Supervisory authorities

Portuguese banks and credit institutions are supervised by:

  • the Bank of Portugal, which supervises core banking activities, such as collecting deposits and credit granting; and
  • the Securities Market Commission (CMVM), which supervises financial intermediaries acting as such and performing securities-related transactions.

Banks and credit institutions in Portugal are subject to:

  • the General Framework for Credit Institutions and Financial Companies, enacted by Decree-Law 298/92, as amended (the Banking Law); and
  • the Securities Code, which transcribes a wide range of EU directives into domestic legislation, including the EU Prospectus Directive (2003/71/EC), the EU Transparency Directive (2004/109/EC), the EU Takeover Directive (2004/25/EC) and the EU Markets in Financial Instruments Directive (MiFID II 2014/65/EU).

The Bank of Portugal and the CMVM have issued a large number of regulations concerning the above legislation.

As the Portuguese central bank, the Bank of Portugal forms part of the European System of Central Banks, which is composed of the European Central Bank (ECB) and the national central banks of EU member states.

Although Portugal's securities sector is not organised as thoroughly, the CMVM is part of the European Securities and Markets Authority, the European Union's financial markets supervisory authority.

Bank regulatory regime

Banking activities in Portugal are governed by the Banking Law, which regulates the banking sector. The Banking Law defines a 'bank' as a credit institution that receives deposits or other repayable funds from the public and grants credit for its own account to third parties in general. Banks are one of several types of credit institutions and financial entities provided for in the law that operate under a universal financial licence and may conduct a long list of activities – including:

  • the acceptance of deposits or other repayable funds from the public;
  • granting credit;
  • any form of lending, including the granting of guarantees and other payment commitments;
  • financial leasing; and
  • factoring.

Banks with a head office in Portugal and branches of banks whose head offices are located overseas can conduct the above activities subject to Portuguese law.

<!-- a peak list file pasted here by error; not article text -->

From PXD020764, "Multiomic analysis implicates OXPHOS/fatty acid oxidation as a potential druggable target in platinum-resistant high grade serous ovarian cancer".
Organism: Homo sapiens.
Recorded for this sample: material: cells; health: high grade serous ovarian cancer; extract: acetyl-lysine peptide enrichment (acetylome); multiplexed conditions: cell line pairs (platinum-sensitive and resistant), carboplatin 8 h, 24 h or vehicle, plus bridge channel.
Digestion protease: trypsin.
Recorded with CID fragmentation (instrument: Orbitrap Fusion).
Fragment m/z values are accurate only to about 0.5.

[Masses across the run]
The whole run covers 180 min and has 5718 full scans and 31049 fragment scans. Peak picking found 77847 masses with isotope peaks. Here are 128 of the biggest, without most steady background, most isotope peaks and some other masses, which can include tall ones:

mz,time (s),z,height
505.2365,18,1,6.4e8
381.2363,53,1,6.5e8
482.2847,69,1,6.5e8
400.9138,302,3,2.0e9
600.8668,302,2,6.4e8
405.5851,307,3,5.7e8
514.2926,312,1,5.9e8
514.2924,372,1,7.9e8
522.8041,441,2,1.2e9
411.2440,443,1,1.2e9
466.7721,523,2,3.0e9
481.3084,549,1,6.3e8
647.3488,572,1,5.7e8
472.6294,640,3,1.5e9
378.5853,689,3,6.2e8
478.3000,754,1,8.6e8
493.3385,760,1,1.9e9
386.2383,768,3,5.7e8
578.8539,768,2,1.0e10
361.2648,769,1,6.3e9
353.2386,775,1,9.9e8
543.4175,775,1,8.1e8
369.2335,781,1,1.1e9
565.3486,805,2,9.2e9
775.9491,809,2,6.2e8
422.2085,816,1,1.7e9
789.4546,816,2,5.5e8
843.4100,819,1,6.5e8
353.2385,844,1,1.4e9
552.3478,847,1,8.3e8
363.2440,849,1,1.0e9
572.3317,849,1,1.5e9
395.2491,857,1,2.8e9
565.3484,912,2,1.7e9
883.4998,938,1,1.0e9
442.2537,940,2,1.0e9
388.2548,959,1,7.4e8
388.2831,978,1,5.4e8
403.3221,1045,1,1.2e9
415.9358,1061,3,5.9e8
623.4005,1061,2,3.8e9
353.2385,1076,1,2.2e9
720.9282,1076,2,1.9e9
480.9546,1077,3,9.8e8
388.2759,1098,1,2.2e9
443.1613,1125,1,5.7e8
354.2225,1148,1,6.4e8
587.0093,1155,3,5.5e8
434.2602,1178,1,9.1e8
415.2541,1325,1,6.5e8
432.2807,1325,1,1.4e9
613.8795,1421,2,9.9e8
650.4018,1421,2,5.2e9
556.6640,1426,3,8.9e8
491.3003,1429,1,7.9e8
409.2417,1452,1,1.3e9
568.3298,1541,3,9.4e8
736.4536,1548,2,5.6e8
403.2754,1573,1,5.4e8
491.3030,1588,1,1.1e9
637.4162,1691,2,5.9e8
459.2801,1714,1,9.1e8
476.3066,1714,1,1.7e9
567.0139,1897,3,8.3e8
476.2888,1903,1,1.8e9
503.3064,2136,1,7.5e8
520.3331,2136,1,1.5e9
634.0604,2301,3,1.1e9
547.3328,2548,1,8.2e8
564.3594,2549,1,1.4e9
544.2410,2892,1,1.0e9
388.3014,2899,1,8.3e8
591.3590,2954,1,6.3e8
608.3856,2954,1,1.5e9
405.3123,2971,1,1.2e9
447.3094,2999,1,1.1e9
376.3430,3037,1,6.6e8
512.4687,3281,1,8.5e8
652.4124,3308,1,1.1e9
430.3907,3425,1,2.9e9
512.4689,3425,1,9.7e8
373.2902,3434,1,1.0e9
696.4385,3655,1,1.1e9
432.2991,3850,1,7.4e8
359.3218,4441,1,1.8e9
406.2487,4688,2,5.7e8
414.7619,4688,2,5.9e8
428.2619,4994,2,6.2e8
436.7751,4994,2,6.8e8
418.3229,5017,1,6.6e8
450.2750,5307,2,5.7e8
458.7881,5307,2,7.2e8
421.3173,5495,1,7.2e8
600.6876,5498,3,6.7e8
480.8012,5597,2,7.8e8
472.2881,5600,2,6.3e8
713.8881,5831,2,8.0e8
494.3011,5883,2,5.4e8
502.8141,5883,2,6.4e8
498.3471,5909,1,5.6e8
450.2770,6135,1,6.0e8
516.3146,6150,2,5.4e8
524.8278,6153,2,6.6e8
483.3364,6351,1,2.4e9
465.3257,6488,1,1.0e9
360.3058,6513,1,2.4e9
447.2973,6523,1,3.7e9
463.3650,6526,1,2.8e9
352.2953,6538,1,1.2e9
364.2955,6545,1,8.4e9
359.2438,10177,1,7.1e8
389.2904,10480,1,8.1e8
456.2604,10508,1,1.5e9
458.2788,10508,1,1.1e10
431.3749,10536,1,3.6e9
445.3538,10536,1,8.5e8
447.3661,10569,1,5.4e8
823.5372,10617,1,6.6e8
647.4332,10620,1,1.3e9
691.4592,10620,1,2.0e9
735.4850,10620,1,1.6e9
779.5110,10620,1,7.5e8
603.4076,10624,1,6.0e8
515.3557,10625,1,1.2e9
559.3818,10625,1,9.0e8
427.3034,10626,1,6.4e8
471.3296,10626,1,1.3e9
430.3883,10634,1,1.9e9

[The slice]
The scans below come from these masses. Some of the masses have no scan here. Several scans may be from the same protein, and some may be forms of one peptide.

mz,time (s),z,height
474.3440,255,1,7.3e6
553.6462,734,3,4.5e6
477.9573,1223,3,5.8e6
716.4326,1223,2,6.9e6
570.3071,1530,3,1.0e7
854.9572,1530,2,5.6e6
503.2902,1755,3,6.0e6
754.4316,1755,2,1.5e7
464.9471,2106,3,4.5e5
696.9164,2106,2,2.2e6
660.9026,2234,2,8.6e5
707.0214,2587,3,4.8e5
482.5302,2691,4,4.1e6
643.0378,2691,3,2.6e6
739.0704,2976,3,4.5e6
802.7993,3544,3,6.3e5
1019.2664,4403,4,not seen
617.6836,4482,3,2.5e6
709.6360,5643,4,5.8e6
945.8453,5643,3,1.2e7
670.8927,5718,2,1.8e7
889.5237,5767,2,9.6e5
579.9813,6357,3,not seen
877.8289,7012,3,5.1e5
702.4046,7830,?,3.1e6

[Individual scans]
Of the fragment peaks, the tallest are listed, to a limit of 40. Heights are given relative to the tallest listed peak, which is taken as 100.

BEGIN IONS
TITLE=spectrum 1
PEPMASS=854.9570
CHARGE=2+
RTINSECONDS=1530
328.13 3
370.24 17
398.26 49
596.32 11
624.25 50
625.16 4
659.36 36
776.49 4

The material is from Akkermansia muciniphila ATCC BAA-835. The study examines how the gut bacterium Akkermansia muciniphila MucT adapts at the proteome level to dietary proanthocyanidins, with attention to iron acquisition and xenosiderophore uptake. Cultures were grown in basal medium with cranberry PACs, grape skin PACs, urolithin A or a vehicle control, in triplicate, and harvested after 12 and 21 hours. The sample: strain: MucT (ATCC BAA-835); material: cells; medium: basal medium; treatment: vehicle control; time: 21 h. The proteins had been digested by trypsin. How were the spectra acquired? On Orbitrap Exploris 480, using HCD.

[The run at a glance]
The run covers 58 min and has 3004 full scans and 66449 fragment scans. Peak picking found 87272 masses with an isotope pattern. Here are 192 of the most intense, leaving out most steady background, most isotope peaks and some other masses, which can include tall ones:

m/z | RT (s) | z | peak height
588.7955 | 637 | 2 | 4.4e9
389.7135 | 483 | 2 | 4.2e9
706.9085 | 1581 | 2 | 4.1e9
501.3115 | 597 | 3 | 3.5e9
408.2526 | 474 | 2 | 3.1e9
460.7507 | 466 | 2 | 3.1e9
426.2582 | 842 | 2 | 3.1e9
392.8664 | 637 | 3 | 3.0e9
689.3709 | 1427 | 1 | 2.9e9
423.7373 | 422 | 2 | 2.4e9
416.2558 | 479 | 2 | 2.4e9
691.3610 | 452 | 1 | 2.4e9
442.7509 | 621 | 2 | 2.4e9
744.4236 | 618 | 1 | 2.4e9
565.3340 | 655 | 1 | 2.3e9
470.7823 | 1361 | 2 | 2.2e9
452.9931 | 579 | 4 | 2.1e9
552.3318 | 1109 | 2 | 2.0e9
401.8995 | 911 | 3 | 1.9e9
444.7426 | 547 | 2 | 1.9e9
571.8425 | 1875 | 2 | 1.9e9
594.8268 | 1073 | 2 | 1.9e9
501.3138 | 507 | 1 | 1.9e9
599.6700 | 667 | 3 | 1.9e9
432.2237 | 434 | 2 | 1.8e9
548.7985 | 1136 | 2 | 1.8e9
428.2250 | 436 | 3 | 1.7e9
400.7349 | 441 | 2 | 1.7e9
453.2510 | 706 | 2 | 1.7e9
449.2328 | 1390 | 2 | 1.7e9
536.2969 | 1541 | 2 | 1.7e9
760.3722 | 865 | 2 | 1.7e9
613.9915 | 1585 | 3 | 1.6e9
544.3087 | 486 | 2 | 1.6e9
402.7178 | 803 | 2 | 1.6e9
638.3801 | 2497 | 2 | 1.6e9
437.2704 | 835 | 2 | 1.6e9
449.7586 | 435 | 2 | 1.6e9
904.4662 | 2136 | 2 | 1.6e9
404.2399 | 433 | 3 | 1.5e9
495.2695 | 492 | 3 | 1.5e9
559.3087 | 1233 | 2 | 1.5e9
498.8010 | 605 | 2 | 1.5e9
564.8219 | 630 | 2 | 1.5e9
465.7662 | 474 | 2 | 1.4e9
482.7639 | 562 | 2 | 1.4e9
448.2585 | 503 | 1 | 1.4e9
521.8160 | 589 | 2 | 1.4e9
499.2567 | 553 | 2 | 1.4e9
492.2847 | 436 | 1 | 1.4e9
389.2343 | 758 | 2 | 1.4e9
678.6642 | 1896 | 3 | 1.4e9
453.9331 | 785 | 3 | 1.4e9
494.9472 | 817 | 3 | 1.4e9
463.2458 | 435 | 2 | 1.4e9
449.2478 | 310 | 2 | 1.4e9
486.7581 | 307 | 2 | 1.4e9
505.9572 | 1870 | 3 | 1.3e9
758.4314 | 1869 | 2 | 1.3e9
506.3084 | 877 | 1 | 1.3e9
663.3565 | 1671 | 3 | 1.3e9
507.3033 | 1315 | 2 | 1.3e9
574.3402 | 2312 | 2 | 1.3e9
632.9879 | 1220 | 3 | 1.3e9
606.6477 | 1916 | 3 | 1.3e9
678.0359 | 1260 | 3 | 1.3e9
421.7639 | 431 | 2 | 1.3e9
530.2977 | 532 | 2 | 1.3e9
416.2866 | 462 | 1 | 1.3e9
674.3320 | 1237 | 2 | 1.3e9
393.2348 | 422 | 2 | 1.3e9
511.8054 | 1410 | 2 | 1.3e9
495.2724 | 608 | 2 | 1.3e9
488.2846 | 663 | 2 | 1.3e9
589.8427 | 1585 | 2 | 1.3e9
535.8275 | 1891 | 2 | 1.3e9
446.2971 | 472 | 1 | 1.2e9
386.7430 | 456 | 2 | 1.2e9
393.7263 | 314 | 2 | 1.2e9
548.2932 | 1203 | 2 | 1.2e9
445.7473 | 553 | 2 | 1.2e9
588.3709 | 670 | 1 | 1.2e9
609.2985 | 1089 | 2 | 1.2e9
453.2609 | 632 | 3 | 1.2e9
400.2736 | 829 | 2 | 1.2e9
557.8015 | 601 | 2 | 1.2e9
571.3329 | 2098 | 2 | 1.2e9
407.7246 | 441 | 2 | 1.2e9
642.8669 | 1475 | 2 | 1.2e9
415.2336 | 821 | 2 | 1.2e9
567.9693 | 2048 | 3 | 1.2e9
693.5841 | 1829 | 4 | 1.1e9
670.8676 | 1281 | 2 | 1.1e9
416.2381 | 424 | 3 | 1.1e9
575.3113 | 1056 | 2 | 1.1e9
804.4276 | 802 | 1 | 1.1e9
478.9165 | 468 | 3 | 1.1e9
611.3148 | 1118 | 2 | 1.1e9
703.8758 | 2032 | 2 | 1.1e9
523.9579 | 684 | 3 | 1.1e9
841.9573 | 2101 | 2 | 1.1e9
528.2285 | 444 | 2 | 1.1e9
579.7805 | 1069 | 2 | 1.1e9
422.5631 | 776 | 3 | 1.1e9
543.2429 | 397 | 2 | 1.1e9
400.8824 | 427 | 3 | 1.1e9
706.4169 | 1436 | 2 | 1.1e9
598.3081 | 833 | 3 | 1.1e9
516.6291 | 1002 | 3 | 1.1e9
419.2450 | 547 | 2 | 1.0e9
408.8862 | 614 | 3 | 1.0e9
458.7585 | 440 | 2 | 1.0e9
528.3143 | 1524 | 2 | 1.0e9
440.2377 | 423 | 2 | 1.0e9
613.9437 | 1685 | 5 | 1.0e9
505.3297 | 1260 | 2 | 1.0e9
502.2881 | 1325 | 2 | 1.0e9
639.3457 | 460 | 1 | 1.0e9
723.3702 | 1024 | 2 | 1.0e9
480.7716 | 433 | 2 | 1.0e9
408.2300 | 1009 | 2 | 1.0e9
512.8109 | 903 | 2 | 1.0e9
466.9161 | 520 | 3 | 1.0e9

Branches of banks incorporated in EU member states may carry out in Portugal the activities listed in Annex I of the EU Capital Requirements Directive (2013/36/EC) that they are authorised to carry out in their home jurisdiction, provided a number of prerequisites are met. Under the Banking Law, overseas banks without a branch in Portugal can conduct banking activities if they have been authorised in their home jurisdiction to provide the services listed in Annex I of the EU Capital Requirements Directive. The supervisory authority of the bank's home jurisdiction must notify the Bank of Portugal of the activities that said institution intends to carry out and certify that they are authorised in the home jurisdiction.

The Portuguese supervisory system has changed following the recent establishment of a single supervisory mechanism and a single resolution mechanism, which are comprised of the ECB and national competent authorities. The ECB is responsible for the overall functioning of the single supervisory mechanism and the single resolution mechanism, as well as having direct oversight of eurozone banks in cooperation with national supervisory authorities.

For more information please contact Benedita Aires, Maria Carrilho or Salvador Luz at VdA by telephone (+351 21 311 3400) or email (, or The VdA website can be accessed at

This article was first published by the International Law Office, a premium online legal update service for major companies and law firms worldwide. Register for a free subscription.